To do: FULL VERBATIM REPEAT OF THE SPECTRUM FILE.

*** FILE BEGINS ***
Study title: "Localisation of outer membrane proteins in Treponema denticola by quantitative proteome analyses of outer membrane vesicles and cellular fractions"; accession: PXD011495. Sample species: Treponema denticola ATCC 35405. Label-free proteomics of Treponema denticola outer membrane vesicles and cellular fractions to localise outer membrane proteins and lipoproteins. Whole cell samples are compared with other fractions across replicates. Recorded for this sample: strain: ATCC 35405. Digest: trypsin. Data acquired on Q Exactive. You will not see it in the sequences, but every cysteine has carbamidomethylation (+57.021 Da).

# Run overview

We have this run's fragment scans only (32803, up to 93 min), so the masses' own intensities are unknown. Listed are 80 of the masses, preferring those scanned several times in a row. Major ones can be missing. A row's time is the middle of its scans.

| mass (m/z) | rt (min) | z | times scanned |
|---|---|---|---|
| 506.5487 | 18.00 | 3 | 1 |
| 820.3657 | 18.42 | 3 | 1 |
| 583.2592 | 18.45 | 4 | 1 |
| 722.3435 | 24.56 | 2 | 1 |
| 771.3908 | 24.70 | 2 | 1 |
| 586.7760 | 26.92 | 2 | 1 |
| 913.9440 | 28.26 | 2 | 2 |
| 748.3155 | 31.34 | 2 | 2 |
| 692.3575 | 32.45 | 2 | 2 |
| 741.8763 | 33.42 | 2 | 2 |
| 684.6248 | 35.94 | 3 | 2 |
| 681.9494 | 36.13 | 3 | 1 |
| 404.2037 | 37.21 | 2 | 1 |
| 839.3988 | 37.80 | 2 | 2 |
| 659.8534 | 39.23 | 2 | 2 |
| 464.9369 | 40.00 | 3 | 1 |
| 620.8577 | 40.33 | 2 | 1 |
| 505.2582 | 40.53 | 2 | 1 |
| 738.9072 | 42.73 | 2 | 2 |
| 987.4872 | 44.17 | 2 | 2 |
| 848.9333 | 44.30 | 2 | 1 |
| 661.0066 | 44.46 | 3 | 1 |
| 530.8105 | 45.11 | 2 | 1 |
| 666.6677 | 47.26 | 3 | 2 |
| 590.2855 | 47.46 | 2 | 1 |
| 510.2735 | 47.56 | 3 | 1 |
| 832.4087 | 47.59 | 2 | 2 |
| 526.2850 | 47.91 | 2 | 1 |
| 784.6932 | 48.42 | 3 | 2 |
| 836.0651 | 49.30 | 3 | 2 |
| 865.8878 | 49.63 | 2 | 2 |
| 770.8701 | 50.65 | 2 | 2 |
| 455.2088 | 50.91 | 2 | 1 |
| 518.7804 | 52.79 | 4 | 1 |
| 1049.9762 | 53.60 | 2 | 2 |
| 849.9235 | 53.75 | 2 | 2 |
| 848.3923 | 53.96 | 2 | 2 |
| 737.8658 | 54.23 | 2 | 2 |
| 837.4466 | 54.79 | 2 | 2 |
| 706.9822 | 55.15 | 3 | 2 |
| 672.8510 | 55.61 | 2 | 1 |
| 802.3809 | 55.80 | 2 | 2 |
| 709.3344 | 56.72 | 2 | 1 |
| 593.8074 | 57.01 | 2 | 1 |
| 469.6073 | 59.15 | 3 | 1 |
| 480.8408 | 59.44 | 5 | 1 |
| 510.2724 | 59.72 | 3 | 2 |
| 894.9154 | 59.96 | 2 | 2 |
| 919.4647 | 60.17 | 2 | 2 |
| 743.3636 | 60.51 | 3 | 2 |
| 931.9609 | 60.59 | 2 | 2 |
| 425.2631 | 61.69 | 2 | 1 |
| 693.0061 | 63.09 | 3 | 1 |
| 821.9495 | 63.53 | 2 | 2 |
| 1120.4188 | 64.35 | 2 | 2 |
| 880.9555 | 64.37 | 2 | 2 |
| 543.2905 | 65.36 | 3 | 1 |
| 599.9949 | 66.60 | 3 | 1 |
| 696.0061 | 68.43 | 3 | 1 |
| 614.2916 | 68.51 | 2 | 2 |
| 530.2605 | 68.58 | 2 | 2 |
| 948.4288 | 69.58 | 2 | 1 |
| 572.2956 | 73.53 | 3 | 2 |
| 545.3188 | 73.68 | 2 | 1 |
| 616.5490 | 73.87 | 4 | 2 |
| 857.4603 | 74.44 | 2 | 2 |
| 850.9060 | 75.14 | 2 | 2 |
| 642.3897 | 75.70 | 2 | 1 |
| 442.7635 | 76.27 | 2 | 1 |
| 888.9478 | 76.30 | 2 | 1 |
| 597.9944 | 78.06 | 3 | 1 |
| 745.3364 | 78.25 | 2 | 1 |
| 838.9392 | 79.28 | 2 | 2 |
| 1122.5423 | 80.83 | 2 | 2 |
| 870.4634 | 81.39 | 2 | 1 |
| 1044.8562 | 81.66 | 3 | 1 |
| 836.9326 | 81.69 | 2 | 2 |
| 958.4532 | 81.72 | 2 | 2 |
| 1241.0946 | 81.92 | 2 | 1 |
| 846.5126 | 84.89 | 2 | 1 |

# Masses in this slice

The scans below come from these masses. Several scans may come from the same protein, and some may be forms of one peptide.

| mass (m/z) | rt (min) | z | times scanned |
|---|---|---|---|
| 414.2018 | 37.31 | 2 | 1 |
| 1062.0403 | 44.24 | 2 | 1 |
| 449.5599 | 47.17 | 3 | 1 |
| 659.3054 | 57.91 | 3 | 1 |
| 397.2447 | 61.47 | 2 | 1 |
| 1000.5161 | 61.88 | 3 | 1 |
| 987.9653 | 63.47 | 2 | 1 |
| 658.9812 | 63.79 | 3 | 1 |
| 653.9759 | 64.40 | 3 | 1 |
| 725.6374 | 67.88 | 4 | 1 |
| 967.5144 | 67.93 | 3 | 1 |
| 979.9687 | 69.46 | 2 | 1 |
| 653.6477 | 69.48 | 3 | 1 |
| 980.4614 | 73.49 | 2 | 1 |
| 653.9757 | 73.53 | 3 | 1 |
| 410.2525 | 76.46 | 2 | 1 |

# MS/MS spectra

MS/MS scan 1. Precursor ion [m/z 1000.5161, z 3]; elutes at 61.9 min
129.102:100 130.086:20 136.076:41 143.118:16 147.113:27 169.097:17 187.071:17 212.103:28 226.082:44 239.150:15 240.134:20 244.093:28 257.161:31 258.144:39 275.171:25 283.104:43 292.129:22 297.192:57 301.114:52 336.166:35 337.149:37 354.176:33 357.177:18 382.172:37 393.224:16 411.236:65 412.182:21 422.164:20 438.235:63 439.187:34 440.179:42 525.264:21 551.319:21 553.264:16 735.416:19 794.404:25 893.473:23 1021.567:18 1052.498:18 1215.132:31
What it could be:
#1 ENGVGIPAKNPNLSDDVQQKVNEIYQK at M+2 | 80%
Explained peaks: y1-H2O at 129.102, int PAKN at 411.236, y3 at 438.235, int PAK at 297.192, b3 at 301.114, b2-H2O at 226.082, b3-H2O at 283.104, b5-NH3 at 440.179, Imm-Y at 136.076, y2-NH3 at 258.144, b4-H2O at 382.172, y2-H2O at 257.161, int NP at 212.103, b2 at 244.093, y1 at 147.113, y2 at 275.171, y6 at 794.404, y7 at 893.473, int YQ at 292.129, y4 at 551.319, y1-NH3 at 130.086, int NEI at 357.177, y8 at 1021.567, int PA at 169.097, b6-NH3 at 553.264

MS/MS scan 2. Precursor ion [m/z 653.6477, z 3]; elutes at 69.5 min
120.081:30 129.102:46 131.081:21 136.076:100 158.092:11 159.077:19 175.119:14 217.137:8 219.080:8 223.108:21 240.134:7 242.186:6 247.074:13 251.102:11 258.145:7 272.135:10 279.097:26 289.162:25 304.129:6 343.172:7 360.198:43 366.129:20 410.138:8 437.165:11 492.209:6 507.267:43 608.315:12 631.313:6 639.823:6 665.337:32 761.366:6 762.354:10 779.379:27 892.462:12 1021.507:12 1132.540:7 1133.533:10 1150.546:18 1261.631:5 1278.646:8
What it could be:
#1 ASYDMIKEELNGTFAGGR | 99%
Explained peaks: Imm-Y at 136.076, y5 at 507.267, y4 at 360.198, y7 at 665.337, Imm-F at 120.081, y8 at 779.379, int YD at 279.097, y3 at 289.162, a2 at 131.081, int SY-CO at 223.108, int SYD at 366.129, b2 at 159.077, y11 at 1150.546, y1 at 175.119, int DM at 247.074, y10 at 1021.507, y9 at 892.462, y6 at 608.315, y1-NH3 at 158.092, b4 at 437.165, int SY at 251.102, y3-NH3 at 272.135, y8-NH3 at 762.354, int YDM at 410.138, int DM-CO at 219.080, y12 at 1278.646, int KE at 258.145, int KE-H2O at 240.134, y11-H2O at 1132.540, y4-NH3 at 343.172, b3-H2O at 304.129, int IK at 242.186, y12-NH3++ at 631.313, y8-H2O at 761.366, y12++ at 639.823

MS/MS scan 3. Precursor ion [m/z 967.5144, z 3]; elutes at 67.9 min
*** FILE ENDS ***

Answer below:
Study title: "Localisation of outer membrane proteins in Treponema denticola by quantitative proteome analyses of outer membrane vesicles and cellular fractions"; accession: PXD011495. Sample species: Treponema denticola ATCC 35405. Label-free proteomics of Treponema denticola outer membrane vesicles and cellular fractions to localise outer membrane proteins and lipoproteins. Whole cell samples are compared with other fractions across replicates. Recorded for this sample: strain: ATCC 35405. Digest: trypsin. Data acquired on Q Exactive. You will not see it in the sequences, but every cysteine has carbamidomethylation (+57.021 Da).

# Run overview

We have this run's fragment scans only (32803, up to 93 min), so the masses' own intensities are unknown. Listed are 80 of the masses, preferring those scanned several times in a row. Major ones can be missing. A row's time is the middle of its scans.

| mass (m/z) | rt (min) | z | times scanned |
|---|---|---|---|
| 506.5487 | 18.00 | 3 | 1 |
| 820.3657 | 18.42 | 3 | 1 |
| 583.2592 | 18.45 | 4 | 1 |
| 722.3435 | 24.56 | 2 | 1 |
| 771.3908 | 24.70 | 2 | 1 |
| 586.7760 | 26.92 | 2 | 1 |
| 913.9440 | 28.26 | 2 | 2 |
| 748.3155 | 31.34 | 2 | 2 |
| 692.3575 | 32.45 | 2 | 2 |
| 741.8763 | 33.42 | 2 | 2 |
| 684.6248 | 35.94 | 3 | 2 |
| 681.9494 | 36.13 | 3 | 1 |
| 404.2037 | 37.21 | 2 | 1 |
| 839.3988 | 37.80 | 2 | 2 |
| 659.8534 | 39.23 | 2 | 2 |
| 464.9369 | 40.00 | 3 | 1 |
| 620.8577 | 40.33 | 2 | 1 |
| 505.2582 | 40.53 | 2 | 1 |
| 738.9072 | 42.73 | 2 | 2 |
| 987.4872 | 44.17 | 2 | 2 |
| 848.9333 | 44.30 | 2 | 1 |
| 661.0066 | 44.46 | 3 | 1 |
| 530.8105 | 45.11 | 2 | 1 |
| 666.6677 | 47.26 | 3 | 2 |
| 590.2855 | 47.46 | 2 | 1 |
| 510.2735 | 47.56 | 3 | 1 |
| 832.4087 | 47.59 | 2 | 2 |
| 526.2850 | 47.91 | 2 | 1 |
| 784.6932 | 48.42 | 3 | 2 |
| 836.0651 | 49.30 | 3 | 2 |
| 865.8878 | 49.63 | 2 | 2 |
| 770.8701 | 50.65 | 2 | 2 |
| 455.2088 | 50.91 | 2 | 1 |
| 518.7804 | 52.79 | 4 | 1 |
| 1049.9762 | 53.60 | 2 | 2 |
| 849.9235 | 53.75 | 2 | 2 |
| 848.3923 | 53.96 | 2 | 2 |
| 737.8658 | 54.23 | 2 | 2 |
| 837.4466 | 54.79 | 2 | 2 |
| 706.9822 | 55.15 | 3 | 2 |
| 672.8510 | 55.61 | 2 | 1 |
| 802.3809 | 55.80 | 2 | 2 |
| 709.3344 | 56.72 | 2 | 1 |
| 593.8074 | 57.01 | 2 | 1 |
| 469.6073 | 59.15 | 3 | 1 |
| 480.8408 | 59.44 | 5 | 1 |
| 510.2724 | 59.72 | 3 | 2 |
| 894.9154 | 59.96 | 2 | 2 |
| 919.4647 | 60.17 | 2 | 2 |
| 743.3636 | 60.51 | 3 | 2 |
| 931.9609 | 60.59 | 2 | 2 |
| 425.2631 | 61.69 | 2 | 1 |
| 693.0061 | 63.09 | 3 | 1 |
| 821.9495 | 63.53 | 2 | 2 |
| 1120.4188 | 64.35 | 2 | 2 |
| 880.9555 | 64.37 | 2 | 2 |
| 543.2905 | 65.36 | 3 | 1 |
| 599.9949 | 66.60 | 3 | 1 |
| 696.0061 | 68.43 | 3 | 1 |
| 614.2916 | 68.51 | 2 | 2 |
| 530.2605 | 68.58 | 2 | 2 |
| 948.4288 | 69.58 | 2 | 1 |
| 572.2956 | 73.53 | 3 | 2 |
| 545.3188 | 73.68 | 2 | 1 |
| 616.5490 | 73.87 | 4 | 2 |
| 857.4603 | 74.44 | 2 | 2 |
| 850.9060 | 75.14 | 2 | 2 |
| 642.3897 | 75.70 | 2 | 1 |
| 442.7635 | 76.27 | 2 | 1 |
| 888.9478 | 76.30 | 2 | 1 |
| 597.9944 | 78.06 | 3 | 1 |
| 745.3364 | 78.25 | 2 | 1 |
| 838.9392 | 79.28 | 2 | 2 |
| 1122.5423 | 80.83 | 2 | 2 |
| 870.4634 | 81.39 | 2 | 1 |
| 1044.8562 | 81.66 | 3 | 1 |
| 836.9326 | 81.69 | 2 | 2 |
| 958.4532 | 81.72 | 2 | 2 |
| 1241.0946 | 81.92 | 2 | 1 |
| 846.5126 | 84.89 | 2 | 1 |

# Masses in this slice

The scans below come from these masses. Several scans may come from the same protein, and some may be forms of one peptide.

| mass (m/z) | rt (min) | z | times scanned |
|---|---|---|---|
| 414.2018 | 37.31 | 2 | 1 |
| 1062.0403 | 44.24 | 2 | 1 |
| 449.5599 | 47.17 | 3 | 1 |
| 659.3054 | 57.91 | 3 | 1 |
| 397.2447 | 61.47 | 2 | 1 |
| 1000.5161 | 61.88 | 3 | 1 |
| 987.9653 | 63.47 | 2 | 1 |
| 658.9812 | 63.79 | 3 | 1 |
| 653.9759 | 64.40 | 3 | 1 |
| 725.6374 | 67.88 | 4 | 1 |
| 967.5144 | 67.93 | 3 | 1 |
| 979.9687 | 69.46 | 2 | 1 |
| 653.6477 | 69.48 | 3 | 1 |
| 980.4614 | 73.49 | 2 | 1 |
| 653.9757 | 73.53 | 3 | 1 |
| 410.2525 | 76.46 | 2 | 1 |

# MS/MS spectra

MS/MS scan 1. Precursor ion [m/z 1000.5161, z 3]; elutes at 61.9 min
129.102:100 130.086:20 136.076:41 143.118:16 147.113:27 169.097:17 187.071:17 212.103:28 226.082:44 239.150:15 240.134:20 244.093:28 257.161:31 258.144:39 275.171:25 283.104:43 292.129:22 297.192:57 301.114:52 336.166:35 337.149:37 354.176:33 357.177:18 382.172:37 393.224:16 411.236:65 412.182:21 422.164:20 438.235:63 439.187:34 440.179:42 525.264:21 551.319:21 553.264:16 735.416:19 794.404:25 893.473:23 1021.567:18 1052.498:18 1215.132:31
What it could be:
#1 ENGVGIPAKNPNLSDDVQQKVNEIYQK at M+2 | 80%
Explained peaks: y1-H2O at 129.102, int PAKN at 411.236, y3 at 438.235, int PAK at 297.192, b3 at 301.114, b2-H2O at 226.082, b3-H2O at 283.104, b5-NH3 at 440.179, Imm-Y at 136.076, y2-NH3 at 258.144, b4-H2O at 382.172, y2-H2O at 257.161, int NP at 212.103, b2 at 244.093, y1 at 147.113, y2 at 275.171, y6 at 794.404, y7 at 893.473, int YQ at 292.129, y4 at 551.319, y1-NH3 at 130.086, int NEI at 357.177, y8 at 1021.567, int PA at 169.097, b6-NH3 at 553.264

MS/MS scan 2. Precursor ion [m/z 653.6477, z 3]; elutes at 69.5 min
120.081:30 129.102:46 131.081:21 136.076:100 158.092:11 159.077:19 175.119:14 217.137:8 219.080:8 223.108:21 240.134:7 242.186:6 247.074:13 251.102:11 258.145:7 272.135:10 279.097:26 289.162:25 304.129:6 343.172:7 360.198:43 366.129:20 410.138:8 437.165:11 492.209:6 507.267:43 608.315:12 631.313:6 639.823:6 665.337:32 761.366:6 762.354:10 779.379:27 892.462:12 1021.507:12 1132.540:7 1133.533:10 1150.546:18 1261.631:5 1278.646:8
What it could be:
#1 ASYDMIKEELNGTFAGGR | 99%
Explained peaks: Imm-Y at 136.076, y5 at 507.267, y4 at 360.198, y7 at 665.337, Imm-F at 120.081, y8 at 779.379, int YD at 279.097, y3 at 289.162, a2 at 131.081, int SY-CO at 223.108, int SYD at 366.129, b2 at 159.077, y11 at 1150.546, y1 at 175.119, int DM at 247.074, y10 at 1021.507, y9 at 892.462, y6 at 608.315, y1-NH3 at 158.092, b4 at 437.165, int SY at 251.102, y3-NH3 at 272.135, y8-NH3 at 762.354, int YDM at 410.138, int DM-CO at 219.080, y12 at 1278.646, int KE at 258.145, int KE-H2O at 240.134, y11-H2O at 1132.540, y4-NH3 at 343.172, b3-H2O at 304.129, int IK at 242.186, y12-NH3++ at 631.313, y8-H2O at 761.366, y12++ at 639.823

MS/MS scan 3. Precursor ion [m/z 967.5144, z 3]; elutes at 67.9 min